Guugu Yimithirr community shares their language online
Members of the Guugu Yimithirr community are revitalising their ancient language by making tutorial videos on YouTube.
The videos feature native speakers of Guugu Yimithirr, such as former schoolteachers Nanny Pearl Deemal, Cheryl Cannon and Dora Gibson.
There are three types of video tutorials: storytelling, situational or songs.
Storytelling features a speaker reading a children’s storybook translated into Guugu Yimithirr.
For example, Nanny Pearl reads the Karen Katz book Where is Baby’s Belly Button? and translates into Guugu Yimithirr as she tells the story.
The book is a great way to learn vocabulary for body parts and prepositions, asking questions such as ‘Where are baby’s eyes?’ with the answer ‘Under her hat’, or ‘Where is baby’s mouth?’ and ‘Behind the cup’.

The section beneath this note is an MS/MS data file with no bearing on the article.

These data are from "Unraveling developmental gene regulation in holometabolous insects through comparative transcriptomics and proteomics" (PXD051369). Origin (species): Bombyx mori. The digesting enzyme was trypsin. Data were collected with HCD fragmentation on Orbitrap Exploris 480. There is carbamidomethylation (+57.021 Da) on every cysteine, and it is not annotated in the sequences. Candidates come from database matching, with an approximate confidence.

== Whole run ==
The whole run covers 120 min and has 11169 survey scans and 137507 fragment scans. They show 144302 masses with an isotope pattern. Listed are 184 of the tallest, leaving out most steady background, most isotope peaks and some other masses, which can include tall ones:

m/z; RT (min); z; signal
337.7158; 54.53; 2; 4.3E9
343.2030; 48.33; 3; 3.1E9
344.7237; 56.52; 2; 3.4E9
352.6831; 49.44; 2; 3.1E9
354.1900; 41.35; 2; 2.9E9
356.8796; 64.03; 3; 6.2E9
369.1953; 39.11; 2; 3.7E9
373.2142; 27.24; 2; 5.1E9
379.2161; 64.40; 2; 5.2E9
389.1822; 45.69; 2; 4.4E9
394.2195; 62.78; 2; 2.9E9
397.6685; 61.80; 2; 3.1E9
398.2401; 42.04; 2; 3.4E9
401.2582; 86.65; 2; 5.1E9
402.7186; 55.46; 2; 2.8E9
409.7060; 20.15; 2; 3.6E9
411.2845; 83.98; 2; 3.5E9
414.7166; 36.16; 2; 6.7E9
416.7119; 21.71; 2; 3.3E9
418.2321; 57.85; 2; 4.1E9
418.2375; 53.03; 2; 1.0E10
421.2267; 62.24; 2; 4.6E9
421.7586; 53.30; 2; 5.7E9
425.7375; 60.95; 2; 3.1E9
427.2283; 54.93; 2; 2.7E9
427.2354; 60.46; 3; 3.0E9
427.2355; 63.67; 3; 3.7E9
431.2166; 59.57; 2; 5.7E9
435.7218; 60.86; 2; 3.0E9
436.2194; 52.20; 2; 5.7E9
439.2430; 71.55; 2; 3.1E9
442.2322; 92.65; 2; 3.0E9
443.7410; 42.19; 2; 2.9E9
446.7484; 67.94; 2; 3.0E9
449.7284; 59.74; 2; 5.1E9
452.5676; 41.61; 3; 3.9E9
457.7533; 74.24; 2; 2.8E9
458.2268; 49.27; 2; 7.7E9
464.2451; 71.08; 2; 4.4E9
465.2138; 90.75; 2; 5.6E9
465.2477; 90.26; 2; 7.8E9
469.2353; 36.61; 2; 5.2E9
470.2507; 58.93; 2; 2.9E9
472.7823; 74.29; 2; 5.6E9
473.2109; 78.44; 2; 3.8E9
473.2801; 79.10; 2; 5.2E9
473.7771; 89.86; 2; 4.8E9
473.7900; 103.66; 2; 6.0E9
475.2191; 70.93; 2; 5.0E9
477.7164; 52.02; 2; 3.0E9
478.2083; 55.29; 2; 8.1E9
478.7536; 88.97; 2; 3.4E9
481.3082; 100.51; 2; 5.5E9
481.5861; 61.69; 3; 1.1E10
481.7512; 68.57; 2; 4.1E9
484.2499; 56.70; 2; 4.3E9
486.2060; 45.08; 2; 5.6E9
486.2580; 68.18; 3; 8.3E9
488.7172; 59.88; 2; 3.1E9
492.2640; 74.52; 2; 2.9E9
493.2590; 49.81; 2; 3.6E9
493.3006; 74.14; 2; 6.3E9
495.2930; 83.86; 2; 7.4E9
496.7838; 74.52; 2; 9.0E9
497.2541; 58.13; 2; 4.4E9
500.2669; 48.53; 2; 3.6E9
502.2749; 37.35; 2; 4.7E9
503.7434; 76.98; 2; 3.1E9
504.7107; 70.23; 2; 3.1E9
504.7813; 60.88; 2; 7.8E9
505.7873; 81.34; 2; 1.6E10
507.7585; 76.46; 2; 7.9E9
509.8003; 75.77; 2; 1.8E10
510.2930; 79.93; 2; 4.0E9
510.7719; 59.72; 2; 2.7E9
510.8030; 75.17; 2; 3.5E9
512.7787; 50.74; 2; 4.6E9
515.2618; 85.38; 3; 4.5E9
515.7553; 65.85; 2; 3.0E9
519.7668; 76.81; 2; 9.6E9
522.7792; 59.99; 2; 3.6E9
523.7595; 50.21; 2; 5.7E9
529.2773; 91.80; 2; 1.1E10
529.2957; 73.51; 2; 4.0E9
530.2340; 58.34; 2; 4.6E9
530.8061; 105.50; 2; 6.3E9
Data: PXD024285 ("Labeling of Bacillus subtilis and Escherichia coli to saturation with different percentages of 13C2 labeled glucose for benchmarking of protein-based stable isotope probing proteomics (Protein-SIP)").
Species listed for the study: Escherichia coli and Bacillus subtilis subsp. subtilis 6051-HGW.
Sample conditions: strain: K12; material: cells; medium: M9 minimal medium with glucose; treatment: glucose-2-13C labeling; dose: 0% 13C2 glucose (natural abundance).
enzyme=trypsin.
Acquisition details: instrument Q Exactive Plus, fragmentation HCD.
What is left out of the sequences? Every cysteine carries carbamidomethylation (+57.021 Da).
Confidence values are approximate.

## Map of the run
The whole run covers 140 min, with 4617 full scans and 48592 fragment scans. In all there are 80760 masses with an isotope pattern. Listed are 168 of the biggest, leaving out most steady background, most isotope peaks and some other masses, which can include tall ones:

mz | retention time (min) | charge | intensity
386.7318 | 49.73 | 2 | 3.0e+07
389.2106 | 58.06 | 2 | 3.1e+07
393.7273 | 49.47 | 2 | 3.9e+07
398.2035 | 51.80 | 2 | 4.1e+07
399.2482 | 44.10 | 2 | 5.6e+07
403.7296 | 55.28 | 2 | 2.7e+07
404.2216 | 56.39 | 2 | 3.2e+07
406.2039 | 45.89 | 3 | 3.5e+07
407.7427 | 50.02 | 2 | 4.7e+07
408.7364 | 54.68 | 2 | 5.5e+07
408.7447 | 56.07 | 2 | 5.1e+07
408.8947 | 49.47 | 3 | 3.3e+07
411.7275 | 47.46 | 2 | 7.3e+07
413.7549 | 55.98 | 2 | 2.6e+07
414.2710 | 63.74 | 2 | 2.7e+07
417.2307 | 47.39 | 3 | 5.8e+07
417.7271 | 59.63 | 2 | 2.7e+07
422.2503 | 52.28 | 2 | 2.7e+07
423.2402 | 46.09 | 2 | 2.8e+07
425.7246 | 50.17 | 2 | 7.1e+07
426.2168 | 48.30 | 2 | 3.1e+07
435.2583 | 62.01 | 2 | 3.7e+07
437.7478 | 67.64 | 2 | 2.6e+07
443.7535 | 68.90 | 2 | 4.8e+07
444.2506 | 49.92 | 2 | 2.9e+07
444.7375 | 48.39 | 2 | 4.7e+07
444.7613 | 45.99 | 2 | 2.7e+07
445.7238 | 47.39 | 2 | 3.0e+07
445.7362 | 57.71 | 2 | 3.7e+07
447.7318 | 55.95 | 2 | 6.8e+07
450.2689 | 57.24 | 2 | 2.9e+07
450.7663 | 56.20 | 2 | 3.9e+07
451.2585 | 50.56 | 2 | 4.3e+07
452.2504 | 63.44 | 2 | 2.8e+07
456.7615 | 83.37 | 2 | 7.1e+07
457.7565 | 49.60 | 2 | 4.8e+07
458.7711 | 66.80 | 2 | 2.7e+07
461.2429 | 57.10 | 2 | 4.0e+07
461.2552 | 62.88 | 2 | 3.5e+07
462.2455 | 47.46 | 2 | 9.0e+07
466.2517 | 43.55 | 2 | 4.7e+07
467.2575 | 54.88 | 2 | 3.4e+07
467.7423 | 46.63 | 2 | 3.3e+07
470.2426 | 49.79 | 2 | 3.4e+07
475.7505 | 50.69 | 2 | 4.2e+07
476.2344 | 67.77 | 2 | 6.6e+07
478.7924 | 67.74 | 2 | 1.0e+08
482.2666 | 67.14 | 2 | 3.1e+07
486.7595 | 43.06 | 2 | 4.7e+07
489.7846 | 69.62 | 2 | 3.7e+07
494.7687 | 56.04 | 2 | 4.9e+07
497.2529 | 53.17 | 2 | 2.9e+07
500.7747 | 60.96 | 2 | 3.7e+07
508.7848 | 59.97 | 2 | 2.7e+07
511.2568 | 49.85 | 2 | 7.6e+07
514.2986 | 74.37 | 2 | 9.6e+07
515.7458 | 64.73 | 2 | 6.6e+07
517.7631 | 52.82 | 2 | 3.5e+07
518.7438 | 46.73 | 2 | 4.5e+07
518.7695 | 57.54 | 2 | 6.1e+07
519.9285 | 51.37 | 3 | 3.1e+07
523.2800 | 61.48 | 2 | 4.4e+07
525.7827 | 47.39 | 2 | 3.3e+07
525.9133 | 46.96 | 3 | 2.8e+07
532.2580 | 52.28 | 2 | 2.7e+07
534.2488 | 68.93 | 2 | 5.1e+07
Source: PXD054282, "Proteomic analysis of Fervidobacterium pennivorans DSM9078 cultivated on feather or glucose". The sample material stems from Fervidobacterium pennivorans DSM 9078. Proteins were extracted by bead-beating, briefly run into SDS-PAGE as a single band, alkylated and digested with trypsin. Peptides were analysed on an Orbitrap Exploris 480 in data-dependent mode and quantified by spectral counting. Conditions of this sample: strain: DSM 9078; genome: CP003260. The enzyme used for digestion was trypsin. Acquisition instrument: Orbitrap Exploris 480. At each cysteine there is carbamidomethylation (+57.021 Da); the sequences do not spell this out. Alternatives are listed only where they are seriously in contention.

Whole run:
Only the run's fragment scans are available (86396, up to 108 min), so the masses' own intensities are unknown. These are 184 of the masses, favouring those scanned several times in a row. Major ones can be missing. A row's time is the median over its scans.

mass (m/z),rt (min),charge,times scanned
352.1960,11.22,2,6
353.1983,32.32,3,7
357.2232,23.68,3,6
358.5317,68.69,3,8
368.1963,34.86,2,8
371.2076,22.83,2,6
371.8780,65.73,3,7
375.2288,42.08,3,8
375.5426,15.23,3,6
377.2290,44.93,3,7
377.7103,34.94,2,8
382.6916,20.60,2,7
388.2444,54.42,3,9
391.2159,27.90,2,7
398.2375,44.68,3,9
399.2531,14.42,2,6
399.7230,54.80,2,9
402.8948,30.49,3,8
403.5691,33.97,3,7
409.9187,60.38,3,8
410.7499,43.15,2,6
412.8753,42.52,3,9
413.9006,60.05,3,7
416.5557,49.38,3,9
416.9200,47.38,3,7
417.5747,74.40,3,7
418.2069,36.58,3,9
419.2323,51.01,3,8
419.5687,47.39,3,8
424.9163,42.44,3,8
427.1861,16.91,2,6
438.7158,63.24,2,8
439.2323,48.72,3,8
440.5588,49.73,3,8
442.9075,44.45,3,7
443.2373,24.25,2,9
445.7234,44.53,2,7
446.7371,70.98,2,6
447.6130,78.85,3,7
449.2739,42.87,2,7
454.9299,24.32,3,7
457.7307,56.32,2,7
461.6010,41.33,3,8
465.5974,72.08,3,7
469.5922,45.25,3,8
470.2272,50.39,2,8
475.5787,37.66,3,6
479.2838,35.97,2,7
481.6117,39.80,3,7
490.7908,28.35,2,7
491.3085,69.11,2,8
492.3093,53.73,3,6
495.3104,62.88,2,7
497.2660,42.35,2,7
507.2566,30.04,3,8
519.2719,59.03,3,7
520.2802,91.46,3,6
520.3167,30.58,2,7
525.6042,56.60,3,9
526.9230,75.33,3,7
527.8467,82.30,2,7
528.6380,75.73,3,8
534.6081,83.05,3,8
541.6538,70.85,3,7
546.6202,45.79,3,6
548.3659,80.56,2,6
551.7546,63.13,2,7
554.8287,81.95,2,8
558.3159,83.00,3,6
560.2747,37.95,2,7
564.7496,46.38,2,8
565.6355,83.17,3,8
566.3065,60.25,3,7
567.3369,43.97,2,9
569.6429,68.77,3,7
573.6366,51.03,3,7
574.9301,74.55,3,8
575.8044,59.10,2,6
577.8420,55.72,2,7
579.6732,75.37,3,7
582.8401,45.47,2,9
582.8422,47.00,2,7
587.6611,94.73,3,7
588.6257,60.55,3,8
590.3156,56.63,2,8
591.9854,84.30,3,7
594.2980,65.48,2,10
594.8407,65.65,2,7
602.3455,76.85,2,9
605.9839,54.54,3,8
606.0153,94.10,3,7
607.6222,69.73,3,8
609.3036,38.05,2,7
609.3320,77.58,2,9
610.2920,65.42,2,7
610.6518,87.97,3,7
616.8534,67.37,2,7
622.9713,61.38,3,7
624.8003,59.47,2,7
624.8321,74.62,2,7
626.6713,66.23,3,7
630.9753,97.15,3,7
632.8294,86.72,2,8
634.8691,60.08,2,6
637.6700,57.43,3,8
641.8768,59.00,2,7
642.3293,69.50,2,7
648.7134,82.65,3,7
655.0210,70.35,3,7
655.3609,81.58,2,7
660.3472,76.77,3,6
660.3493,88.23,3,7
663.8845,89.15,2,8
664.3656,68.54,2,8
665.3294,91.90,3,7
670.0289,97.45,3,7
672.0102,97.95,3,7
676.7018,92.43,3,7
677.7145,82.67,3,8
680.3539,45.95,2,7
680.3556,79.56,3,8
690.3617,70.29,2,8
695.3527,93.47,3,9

The situational tutorials explore the language used in different types of situations, for example, in a house or certain type of landscape.
In Dora and Trevor Gibson’s situational tutorial, they teach viewers vocabulary and verbs used for hunting and other traditional practices such as weaving bags.
For example, Dora introduces the vocabulary for a spear and woomera, and then Trevor demonstrates how to use the words in a sentence, such as ‘I throw the spear’ or ‘I put woomera on the spear’.
The song tutorials feature Guugu Yimithirr songs with English language subtitles.
For example, students at Hope Vale’s Cape York Aboriginal Australian Academy sing the Gunbu Gundala (‘Washing hands’) song, which is an old hymn adapted into Guggu Yimithirr.
All of the Guugu Yimithirr language tutorials are available on Good to Great Schools Australia’s YouTube channel.
Want to get involved in the Guugu Yimithirr language tutorial project? Get in touch via firstname.lastname@example.org.